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March 24, 2024 12 mins
Mindy and Mikaela talk about a 5-year-old who won Miss Ohio Elementary Kindergarten. Are little girls being badly influenced by pageants. 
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(00:01):
All right, time to have alittle serious conversation, and I think that
this was all meant to be,not so the way it's turned. But
before we start, I went tohear, yeah, yeah, before we
start that, I do want tosay a huge congratulations to the women's basketball
team for the buck Eyes. Youknow, they had such an outstanding senior
season, great seniors. Unfortunately,they got beat today by Duke. Final

(00:24):
score was seventy five to sixty three. And the worst thing about it is
the final four for the women's collegebasketball players is in Cleveland, of all
places in Ohio. They could havehad the home state advantage summer, but
seventy five sixty three. Darn it. But Buckeyes, you had an outstanding
season. I love watching J.C. Sheldon play and the rest of
the buck Eyes, and I feellike there's this really and I know some

(00:47):
of this has to do with CaitlinClark and Iowa, but there's this,
there's this excitement around women's sports thatI think is so fantastic to see,
especially during this kind of sweet youknow, March madness, sweet sixteen basketball
moment. Girls can do anything theywant to do, and there's a lot
that they can do out there,and I love seeing that for all the

(01:08):
women out there. So speaking ofI first got I guess I got told
of this or learned. I guessI learned of this situation because Jlana Harris
and I are friends, and Iwas looking on her Facebook page and she
had posted a nice, innocent littlepicture wishing this little five year old girl
from ge Hannah good luck because she'sin this elementary school pageant. You know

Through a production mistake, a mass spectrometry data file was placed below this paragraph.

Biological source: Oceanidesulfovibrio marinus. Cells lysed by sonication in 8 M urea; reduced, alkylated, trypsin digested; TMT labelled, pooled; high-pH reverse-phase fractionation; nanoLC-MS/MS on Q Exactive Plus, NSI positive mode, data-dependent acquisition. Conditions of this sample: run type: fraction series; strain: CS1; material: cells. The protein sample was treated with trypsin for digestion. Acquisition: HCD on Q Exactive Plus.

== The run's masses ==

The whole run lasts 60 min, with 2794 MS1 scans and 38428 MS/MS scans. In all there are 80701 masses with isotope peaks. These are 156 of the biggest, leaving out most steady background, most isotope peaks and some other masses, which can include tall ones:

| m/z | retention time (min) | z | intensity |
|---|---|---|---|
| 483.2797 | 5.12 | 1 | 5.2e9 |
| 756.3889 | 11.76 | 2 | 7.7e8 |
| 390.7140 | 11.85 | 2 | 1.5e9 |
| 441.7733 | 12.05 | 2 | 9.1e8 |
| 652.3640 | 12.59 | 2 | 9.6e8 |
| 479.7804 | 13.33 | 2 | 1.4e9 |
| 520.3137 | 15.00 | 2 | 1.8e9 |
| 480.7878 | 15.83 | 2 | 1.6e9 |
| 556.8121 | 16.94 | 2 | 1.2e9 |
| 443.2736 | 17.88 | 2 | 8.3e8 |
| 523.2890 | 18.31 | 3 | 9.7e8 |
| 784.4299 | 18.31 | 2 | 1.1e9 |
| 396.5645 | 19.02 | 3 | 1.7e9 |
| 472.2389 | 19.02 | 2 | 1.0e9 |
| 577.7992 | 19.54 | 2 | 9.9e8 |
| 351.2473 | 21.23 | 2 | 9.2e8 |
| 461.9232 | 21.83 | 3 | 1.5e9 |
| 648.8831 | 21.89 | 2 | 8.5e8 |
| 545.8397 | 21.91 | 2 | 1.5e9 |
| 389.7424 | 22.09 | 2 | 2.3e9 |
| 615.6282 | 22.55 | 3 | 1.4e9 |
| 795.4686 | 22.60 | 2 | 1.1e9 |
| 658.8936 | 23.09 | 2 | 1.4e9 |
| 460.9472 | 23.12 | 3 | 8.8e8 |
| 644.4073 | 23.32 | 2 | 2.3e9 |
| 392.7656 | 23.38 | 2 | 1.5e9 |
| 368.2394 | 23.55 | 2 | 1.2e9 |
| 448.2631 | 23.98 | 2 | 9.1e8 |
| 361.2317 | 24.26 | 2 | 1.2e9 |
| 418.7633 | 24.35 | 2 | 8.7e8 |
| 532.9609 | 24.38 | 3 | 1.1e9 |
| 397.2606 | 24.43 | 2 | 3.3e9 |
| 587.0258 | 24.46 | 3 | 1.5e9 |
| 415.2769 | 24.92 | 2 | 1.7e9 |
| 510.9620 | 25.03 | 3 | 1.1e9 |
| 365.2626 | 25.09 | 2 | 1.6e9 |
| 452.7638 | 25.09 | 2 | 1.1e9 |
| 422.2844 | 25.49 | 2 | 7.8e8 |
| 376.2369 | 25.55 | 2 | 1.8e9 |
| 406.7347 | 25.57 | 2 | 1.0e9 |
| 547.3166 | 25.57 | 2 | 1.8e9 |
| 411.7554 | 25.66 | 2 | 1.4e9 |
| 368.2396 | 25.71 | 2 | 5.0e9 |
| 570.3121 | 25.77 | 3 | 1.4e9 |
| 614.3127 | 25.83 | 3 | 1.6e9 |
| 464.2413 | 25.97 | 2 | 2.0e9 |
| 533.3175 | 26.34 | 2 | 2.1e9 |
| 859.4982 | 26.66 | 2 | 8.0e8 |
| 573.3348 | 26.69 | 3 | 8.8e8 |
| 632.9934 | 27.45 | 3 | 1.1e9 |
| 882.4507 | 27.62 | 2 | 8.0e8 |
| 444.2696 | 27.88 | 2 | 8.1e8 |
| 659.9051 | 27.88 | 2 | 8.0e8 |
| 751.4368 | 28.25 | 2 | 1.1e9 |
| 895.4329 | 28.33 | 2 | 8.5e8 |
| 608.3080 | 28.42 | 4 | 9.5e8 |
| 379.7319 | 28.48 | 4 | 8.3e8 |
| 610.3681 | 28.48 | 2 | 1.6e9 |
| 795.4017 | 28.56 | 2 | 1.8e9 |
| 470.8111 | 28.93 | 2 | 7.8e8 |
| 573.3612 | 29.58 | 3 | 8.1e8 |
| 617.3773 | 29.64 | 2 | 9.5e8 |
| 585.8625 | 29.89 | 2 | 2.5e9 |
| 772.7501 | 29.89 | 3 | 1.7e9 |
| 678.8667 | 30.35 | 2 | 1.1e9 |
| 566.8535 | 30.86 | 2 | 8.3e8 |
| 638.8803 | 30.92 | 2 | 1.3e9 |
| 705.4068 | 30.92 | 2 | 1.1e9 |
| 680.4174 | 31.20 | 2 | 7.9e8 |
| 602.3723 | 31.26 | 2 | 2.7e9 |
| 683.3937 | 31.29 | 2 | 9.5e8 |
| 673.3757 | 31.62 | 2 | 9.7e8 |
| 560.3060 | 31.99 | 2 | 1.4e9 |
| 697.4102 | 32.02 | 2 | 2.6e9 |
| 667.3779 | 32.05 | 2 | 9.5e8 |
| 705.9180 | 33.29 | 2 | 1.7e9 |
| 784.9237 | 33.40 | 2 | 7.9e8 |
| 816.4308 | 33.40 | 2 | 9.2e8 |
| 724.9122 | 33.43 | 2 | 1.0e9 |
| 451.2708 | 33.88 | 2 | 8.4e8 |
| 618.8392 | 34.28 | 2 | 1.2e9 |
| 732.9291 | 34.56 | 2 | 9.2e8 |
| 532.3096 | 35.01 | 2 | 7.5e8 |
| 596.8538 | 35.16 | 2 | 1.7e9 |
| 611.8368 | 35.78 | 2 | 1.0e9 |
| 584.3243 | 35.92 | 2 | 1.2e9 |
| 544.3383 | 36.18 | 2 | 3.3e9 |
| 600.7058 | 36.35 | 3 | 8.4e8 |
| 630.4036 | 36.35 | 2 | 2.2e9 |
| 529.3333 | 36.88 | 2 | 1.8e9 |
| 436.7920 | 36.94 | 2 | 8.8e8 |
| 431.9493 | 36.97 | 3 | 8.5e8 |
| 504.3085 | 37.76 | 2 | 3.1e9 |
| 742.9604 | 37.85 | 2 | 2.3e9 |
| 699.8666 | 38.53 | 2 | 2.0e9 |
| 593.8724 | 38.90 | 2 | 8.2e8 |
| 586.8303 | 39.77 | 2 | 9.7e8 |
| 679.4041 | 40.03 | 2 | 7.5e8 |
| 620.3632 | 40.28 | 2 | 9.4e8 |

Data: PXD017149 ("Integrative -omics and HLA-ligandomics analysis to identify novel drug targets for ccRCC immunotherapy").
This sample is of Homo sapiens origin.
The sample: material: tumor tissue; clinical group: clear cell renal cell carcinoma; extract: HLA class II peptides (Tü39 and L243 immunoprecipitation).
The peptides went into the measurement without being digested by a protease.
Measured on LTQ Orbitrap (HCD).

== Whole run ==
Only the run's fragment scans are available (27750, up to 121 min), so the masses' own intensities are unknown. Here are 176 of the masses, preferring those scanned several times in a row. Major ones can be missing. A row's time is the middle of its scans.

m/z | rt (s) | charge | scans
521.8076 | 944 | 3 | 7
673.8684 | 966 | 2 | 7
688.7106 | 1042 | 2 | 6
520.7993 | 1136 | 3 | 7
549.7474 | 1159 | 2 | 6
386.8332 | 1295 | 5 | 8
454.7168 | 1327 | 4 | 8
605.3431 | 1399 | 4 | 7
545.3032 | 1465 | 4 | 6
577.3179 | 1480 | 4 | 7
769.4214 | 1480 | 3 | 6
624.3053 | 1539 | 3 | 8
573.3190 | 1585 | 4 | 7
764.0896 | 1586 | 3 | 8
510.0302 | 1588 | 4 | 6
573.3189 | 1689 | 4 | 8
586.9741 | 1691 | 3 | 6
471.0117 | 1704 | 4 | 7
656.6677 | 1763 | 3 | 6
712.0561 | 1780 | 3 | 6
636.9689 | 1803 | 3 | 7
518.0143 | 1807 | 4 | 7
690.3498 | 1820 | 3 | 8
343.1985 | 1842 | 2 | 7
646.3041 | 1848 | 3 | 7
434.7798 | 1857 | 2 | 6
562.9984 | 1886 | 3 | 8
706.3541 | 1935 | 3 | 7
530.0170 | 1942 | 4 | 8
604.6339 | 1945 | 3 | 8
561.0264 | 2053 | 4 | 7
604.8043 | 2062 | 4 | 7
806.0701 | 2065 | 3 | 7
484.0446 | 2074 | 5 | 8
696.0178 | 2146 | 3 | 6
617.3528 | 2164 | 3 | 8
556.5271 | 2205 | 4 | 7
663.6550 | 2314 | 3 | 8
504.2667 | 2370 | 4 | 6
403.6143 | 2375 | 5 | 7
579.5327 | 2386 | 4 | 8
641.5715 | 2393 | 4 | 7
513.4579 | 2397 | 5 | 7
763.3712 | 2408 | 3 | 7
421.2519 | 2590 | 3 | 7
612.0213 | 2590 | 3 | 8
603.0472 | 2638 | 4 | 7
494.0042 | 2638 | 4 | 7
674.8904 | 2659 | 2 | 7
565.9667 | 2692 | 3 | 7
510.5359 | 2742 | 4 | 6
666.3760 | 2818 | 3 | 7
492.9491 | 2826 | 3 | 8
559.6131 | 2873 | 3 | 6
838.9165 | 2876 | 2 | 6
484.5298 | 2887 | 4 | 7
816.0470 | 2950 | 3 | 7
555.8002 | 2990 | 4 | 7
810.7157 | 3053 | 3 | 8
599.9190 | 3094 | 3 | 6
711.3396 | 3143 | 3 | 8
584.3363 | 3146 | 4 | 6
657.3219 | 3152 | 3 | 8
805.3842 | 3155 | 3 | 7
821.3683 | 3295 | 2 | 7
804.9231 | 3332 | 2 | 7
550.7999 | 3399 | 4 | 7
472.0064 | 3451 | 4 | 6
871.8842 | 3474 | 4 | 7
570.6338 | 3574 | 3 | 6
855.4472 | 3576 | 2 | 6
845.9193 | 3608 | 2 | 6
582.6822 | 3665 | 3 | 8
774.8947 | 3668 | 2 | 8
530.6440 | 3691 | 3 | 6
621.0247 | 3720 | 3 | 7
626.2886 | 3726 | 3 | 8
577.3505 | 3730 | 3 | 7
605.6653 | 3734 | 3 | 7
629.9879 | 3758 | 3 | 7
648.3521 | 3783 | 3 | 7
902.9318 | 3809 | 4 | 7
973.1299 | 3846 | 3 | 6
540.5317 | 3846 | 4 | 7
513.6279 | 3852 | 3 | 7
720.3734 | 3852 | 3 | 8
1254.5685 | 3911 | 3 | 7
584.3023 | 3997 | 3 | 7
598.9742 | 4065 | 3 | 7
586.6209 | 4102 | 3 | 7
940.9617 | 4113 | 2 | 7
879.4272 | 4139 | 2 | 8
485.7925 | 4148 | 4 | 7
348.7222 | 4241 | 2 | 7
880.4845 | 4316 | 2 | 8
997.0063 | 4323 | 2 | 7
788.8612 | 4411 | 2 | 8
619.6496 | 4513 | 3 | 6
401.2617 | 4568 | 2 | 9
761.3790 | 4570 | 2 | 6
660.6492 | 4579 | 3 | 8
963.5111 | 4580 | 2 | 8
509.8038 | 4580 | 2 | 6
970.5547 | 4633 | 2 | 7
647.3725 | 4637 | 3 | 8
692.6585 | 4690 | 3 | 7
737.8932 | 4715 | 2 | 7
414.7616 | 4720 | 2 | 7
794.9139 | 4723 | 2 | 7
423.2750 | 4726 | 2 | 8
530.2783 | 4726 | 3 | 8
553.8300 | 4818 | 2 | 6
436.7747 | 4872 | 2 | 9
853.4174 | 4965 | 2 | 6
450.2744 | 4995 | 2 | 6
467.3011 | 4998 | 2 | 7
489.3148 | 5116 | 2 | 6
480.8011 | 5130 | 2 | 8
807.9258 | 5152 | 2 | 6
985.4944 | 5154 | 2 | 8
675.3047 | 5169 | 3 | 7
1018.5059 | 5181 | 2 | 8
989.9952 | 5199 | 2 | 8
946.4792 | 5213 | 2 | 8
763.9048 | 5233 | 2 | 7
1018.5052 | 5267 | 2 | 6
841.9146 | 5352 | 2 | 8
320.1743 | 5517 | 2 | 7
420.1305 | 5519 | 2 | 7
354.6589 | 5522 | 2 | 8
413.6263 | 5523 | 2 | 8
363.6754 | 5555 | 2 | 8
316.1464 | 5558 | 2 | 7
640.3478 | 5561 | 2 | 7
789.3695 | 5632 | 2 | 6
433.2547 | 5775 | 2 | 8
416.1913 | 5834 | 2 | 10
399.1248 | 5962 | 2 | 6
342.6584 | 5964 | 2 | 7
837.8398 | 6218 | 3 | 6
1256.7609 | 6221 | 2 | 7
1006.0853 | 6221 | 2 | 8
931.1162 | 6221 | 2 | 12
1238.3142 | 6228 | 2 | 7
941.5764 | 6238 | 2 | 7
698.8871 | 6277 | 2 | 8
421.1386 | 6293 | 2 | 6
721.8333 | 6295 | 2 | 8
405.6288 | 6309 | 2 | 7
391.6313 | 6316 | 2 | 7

(01:30):
the exact name of it. Yeah, she is miss Ohio Elementary Kindergarten,
which I've never heard of, theOhio Elementary Kindergarten before, miss o'hio Elementary.
And now she's going for the MissNational Elementary Kindergarten Award or beauty pageant.
And so she posted it just basically, you know, good luck to

(01:53):
her. They're both from geh Hannah. Of course, Yolanda grew up in
Gehanda. This little girls from Ghannah. And as she posted it, man,
the comments just exploded. You know, one person saying this is so
sad. Kids and pageants should looklike kids and not little adult women.
Someone else put, as a fatherof two daughters, this is a problem.
Little girls should look like little girlsand not dress them up like grown

(02:15):
women. And another person said thisis disgusting stuff like this is what leads
to self esteem issues, it's unhealthyvalues, eating disorders, et cetera.
Where other people say this can helpbuild confidence for young women. We want
your opinion, listeners. Yeah,so let's let's talk a little bit about

(02:35):
this article and this lovely young girl. She is lovely, but I think
there's a spectrum. Baby she's cutie, she really is. But I think
there's a spectrum of opinions and thoughts, and we're getting some of those on